How To Layer Your Skincare Correctly
Updated: Oct 21, 2021
Does it really matter if you apply your active products before your moisturiser? Or if you lock in hydration with a moisturiser after your retinol?
The answer is YES.
You might be using the most amazingly formulated skincare, but if you're applying them in the wrong order, you could be wasting your time and money—without getting the results you want!
Why the Order of Skincare Products Matters
When you don't follow the correct order to apply your skincare products, you can run into two problems:
They may not penetrate: This is a problem if you're putting thin, fluid or water-based products on top of thick, creamy or oily ones. The richer products will form a barrier on your skin that prevents anything else from getting through.
They may be less effective: If certain products aren't able to penetrate your skin properly, you obviously can't get their full benefits. Plus, when certain active ingredients are meant to be applied away from each other, using them together can deactivate them or even create a new, unwanted chemical reaction. In either case, your routine won't be as effective as it should be.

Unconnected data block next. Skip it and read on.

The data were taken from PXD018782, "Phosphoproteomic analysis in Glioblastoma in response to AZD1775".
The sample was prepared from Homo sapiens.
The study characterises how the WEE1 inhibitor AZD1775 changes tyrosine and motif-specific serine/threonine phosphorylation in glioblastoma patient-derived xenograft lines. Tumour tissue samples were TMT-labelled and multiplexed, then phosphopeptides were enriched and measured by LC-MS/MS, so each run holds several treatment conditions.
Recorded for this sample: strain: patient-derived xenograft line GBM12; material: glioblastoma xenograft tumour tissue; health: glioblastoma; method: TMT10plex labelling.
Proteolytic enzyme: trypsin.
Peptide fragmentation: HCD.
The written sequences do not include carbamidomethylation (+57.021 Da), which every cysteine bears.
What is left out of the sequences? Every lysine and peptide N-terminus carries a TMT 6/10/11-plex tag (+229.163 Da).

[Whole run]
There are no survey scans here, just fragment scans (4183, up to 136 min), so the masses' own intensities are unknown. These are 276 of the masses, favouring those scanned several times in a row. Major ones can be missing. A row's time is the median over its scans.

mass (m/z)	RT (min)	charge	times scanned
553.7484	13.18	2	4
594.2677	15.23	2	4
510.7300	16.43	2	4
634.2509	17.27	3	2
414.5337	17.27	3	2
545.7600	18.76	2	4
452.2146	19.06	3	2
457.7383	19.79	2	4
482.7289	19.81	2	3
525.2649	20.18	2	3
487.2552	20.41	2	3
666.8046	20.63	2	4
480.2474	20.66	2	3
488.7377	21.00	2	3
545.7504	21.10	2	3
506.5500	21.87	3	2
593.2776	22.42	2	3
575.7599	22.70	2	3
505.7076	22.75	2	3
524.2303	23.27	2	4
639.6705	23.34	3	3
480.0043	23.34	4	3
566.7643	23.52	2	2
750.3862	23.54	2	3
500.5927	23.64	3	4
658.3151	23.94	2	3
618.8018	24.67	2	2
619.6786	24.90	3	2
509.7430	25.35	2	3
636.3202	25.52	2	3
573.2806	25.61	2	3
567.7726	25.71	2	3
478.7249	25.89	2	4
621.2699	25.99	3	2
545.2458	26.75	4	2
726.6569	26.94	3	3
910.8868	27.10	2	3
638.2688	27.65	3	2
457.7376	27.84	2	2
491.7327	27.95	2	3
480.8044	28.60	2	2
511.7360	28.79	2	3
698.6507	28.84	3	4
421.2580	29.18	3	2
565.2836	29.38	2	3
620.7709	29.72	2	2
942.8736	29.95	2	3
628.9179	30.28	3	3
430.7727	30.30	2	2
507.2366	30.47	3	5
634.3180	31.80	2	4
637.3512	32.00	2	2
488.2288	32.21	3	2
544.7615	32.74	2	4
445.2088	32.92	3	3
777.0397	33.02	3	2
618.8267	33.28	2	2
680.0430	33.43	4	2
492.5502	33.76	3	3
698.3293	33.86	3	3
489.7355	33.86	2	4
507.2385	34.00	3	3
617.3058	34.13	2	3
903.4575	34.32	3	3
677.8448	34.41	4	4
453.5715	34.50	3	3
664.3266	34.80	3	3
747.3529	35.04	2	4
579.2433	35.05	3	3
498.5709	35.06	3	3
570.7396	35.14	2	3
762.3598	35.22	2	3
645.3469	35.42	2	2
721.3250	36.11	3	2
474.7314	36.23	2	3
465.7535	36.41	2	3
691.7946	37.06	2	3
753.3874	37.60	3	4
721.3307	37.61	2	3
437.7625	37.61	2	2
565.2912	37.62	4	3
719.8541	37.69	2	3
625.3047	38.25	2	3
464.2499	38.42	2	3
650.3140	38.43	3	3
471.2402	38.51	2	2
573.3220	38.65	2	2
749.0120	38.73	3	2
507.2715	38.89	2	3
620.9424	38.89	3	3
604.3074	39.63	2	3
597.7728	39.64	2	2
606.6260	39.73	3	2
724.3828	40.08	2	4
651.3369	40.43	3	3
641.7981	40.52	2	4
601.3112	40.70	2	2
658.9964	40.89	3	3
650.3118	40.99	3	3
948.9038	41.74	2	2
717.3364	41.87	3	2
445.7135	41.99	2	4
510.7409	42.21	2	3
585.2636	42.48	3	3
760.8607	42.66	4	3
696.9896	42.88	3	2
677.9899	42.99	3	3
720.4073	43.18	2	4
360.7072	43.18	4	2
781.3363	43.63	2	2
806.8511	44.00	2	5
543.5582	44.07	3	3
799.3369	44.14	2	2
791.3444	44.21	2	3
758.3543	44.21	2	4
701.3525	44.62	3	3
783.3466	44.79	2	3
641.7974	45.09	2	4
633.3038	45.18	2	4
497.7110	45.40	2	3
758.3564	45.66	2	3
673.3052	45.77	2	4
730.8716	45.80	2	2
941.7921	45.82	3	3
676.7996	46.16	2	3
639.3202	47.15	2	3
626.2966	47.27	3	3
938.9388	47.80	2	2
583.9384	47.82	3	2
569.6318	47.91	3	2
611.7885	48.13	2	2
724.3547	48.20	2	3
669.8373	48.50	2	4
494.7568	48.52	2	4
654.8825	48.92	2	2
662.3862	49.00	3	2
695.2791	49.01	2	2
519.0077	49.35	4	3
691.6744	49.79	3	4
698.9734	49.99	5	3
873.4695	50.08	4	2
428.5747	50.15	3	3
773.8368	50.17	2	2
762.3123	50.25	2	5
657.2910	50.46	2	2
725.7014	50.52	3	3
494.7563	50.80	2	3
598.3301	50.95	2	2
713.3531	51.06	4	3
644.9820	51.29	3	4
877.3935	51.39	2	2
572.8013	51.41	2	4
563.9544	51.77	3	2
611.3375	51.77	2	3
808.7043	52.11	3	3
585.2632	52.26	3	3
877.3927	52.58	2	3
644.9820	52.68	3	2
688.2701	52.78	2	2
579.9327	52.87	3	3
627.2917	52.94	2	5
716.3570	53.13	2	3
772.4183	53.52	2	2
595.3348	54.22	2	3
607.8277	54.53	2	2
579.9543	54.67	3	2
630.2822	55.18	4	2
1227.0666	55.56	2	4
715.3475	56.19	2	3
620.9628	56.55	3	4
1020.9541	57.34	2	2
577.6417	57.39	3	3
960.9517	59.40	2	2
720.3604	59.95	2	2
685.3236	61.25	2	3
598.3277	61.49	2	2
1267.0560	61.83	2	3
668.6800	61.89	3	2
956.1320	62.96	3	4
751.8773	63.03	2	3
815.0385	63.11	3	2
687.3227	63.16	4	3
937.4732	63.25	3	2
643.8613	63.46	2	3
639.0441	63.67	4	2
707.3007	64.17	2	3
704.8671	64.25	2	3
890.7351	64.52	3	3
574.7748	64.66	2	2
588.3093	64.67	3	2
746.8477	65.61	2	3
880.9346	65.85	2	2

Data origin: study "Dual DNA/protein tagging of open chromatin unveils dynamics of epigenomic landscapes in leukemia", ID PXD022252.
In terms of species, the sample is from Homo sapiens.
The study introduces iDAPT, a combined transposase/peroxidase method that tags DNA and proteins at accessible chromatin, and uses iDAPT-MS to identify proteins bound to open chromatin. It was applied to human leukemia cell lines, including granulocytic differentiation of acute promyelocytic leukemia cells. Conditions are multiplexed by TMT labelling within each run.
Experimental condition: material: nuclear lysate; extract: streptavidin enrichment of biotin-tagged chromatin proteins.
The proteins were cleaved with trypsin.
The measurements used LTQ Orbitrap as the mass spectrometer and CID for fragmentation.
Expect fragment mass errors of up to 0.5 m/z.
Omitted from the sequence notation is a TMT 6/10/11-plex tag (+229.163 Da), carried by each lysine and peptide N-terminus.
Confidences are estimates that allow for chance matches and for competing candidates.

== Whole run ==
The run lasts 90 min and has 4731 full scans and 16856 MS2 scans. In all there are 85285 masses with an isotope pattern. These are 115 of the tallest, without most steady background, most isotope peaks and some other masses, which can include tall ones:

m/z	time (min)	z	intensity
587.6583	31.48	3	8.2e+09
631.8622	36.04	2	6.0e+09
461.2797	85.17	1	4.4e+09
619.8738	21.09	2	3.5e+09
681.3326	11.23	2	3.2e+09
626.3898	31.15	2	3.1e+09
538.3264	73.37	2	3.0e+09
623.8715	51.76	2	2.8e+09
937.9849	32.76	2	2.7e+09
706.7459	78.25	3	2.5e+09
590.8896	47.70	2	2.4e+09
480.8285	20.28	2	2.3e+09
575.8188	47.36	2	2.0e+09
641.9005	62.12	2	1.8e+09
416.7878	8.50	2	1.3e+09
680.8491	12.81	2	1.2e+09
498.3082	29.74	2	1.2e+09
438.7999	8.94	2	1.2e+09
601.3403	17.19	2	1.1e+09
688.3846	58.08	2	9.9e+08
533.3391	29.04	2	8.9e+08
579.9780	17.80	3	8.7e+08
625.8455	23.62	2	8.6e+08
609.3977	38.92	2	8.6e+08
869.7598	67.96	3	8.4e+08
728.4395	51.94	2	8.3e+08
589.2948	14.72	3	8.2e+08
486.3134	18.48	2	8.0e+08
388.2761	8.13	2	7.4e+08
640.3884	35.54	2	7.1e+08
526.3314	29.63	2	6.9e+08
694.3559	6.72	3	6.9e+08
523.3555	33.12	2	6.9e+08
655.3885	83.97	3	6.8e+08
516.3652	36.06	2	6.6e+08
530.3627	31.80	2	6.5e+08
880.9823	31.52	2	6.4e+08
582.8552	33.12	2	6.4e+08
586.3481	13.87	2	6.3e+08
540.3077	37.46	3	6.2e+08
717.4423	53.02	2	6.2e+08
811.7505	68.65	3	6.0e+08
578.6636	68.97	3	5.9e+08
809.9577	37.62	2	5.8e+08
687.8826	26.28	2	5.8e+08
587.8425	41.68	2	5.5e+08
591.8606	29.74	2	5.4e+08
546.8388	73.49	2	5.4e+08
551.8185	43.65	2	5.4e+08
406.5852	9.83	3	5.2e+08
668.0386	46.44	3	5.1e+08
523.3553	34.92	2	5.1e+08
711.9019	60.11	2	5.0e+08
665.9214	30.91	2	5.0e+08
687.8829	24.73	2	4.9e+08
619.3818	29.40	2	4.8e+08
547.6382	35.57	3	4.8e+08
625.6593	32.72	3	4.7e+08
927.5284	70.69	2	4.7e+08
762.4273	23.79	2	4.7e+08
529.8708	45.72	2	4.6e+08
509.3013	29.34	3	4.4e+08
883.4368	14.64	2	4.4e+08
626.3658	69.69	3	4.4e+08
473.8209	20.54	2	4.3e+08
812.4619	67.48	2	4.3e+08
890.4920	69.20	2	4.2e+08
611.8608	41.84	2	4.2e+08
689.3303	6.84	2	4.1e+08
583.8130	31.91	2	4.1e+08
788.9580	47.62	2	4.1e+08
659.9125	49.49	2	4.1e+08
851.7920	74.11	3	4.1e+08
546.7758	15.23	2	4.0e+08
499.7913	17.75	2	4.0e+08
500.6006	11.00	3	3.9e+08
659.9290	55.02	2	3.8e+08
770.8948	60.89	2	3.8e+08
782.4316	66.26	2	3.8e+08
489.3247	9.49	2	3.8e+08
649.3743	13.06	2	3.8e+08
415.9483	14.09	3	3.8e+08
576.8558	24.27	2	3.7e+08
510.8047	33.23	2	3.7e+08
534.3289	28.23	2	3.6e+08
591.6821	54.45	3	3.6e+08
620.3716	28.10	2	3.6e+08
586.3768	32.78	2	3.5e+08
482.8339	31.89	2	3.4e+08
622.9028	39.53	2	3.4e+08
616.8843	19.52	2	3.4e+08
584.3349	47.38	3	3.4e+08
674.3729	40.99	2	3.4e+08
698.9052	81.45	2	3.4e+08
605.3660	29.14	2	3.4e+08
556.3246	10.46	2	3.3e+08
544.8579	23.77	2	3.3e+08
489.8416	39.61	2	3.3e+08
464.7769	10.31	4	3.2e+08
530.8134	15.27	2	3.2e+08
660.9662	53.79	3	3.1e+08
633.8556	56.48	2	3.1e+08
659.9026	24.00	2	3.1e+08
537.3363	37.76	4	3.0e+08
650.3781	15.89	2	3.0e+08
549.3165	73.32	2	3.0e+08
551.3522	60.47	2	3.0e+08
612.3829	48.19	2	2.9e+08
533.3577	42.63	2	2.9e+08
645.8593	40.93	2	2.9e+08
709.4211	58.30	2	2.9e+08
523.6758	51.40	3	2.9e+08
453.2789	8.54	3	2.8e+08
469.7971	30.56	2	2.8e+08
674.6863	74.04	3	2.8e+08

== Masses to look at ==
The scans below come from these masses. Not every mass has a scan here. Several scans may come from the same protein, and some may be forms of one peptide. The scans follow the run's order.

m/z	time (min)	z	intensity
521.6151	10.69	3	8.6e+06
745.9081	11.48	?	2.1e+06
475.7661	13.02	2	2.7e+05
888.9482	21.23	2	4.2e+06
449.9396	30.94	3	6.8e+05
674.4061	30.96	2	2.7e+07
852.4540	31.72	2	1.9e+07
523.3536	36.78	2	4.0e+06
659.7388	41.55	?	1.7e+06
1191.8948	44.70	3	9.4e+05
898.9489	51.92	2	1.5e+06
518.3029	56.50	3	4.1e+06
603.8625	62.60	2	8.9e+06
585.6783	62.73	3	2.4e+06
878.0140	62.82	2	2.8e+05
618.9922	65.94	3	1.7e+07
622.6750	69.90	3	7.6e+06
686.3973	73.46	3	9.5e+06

The 4 “Rules” of Product Layering
There are four general "rules" to keep in mind when determining what order to apply your skincare products:
Thinnest to thickest texture: Move in the direction of light to heavy. Start with your most watery products, such as serums. Heavier, more moisturising ones—like lotions, creams and then oils—come next, followed by sunscreen.
Water-based before oil-based: Oil and water don't mix, and oil can block water from penetrating. That means water-based products must be applied first. Let them absorb into your skin, and then apply oil-based products on top.
Lowest to highest pH: If you're using active ingredients, it's important to know their approximate pH levels, and go from lowest to highest. In other words, acidic products (pH 3.0 to 4.0) should always be applied before more neutral ones (pH 5.0 to 7.0).
Low and high pH products don't mix: If your routine includes products with active ingredients, you can apply them at the same time if their pH levels are similar. But if there's a gap in pH of more than, say, 1.0 to 2.0 (or if you don't know the pH at all), I suggest waiting 30 minutes in between them or using them at different times of day. That way, each product can work at its intended pH.
Sometimes, you'll have a dilemma because the thicker or oilier product will have a lower pH than the lighter, more watery one. In this case, I think it's best to use them at different times of day, rather than risk changing the pH or having the lighter product not penetrate.
Now, let's discuss each step in more detail - I will be giving you an example of a routine for acne prone skin.
Routine For Acne Prone Skin - Correct Order of Layering -
AM + PM Routine
AM + PM
It's important you are double cleansing with your cleanser to allow the following products you apply to penetrate more effectively!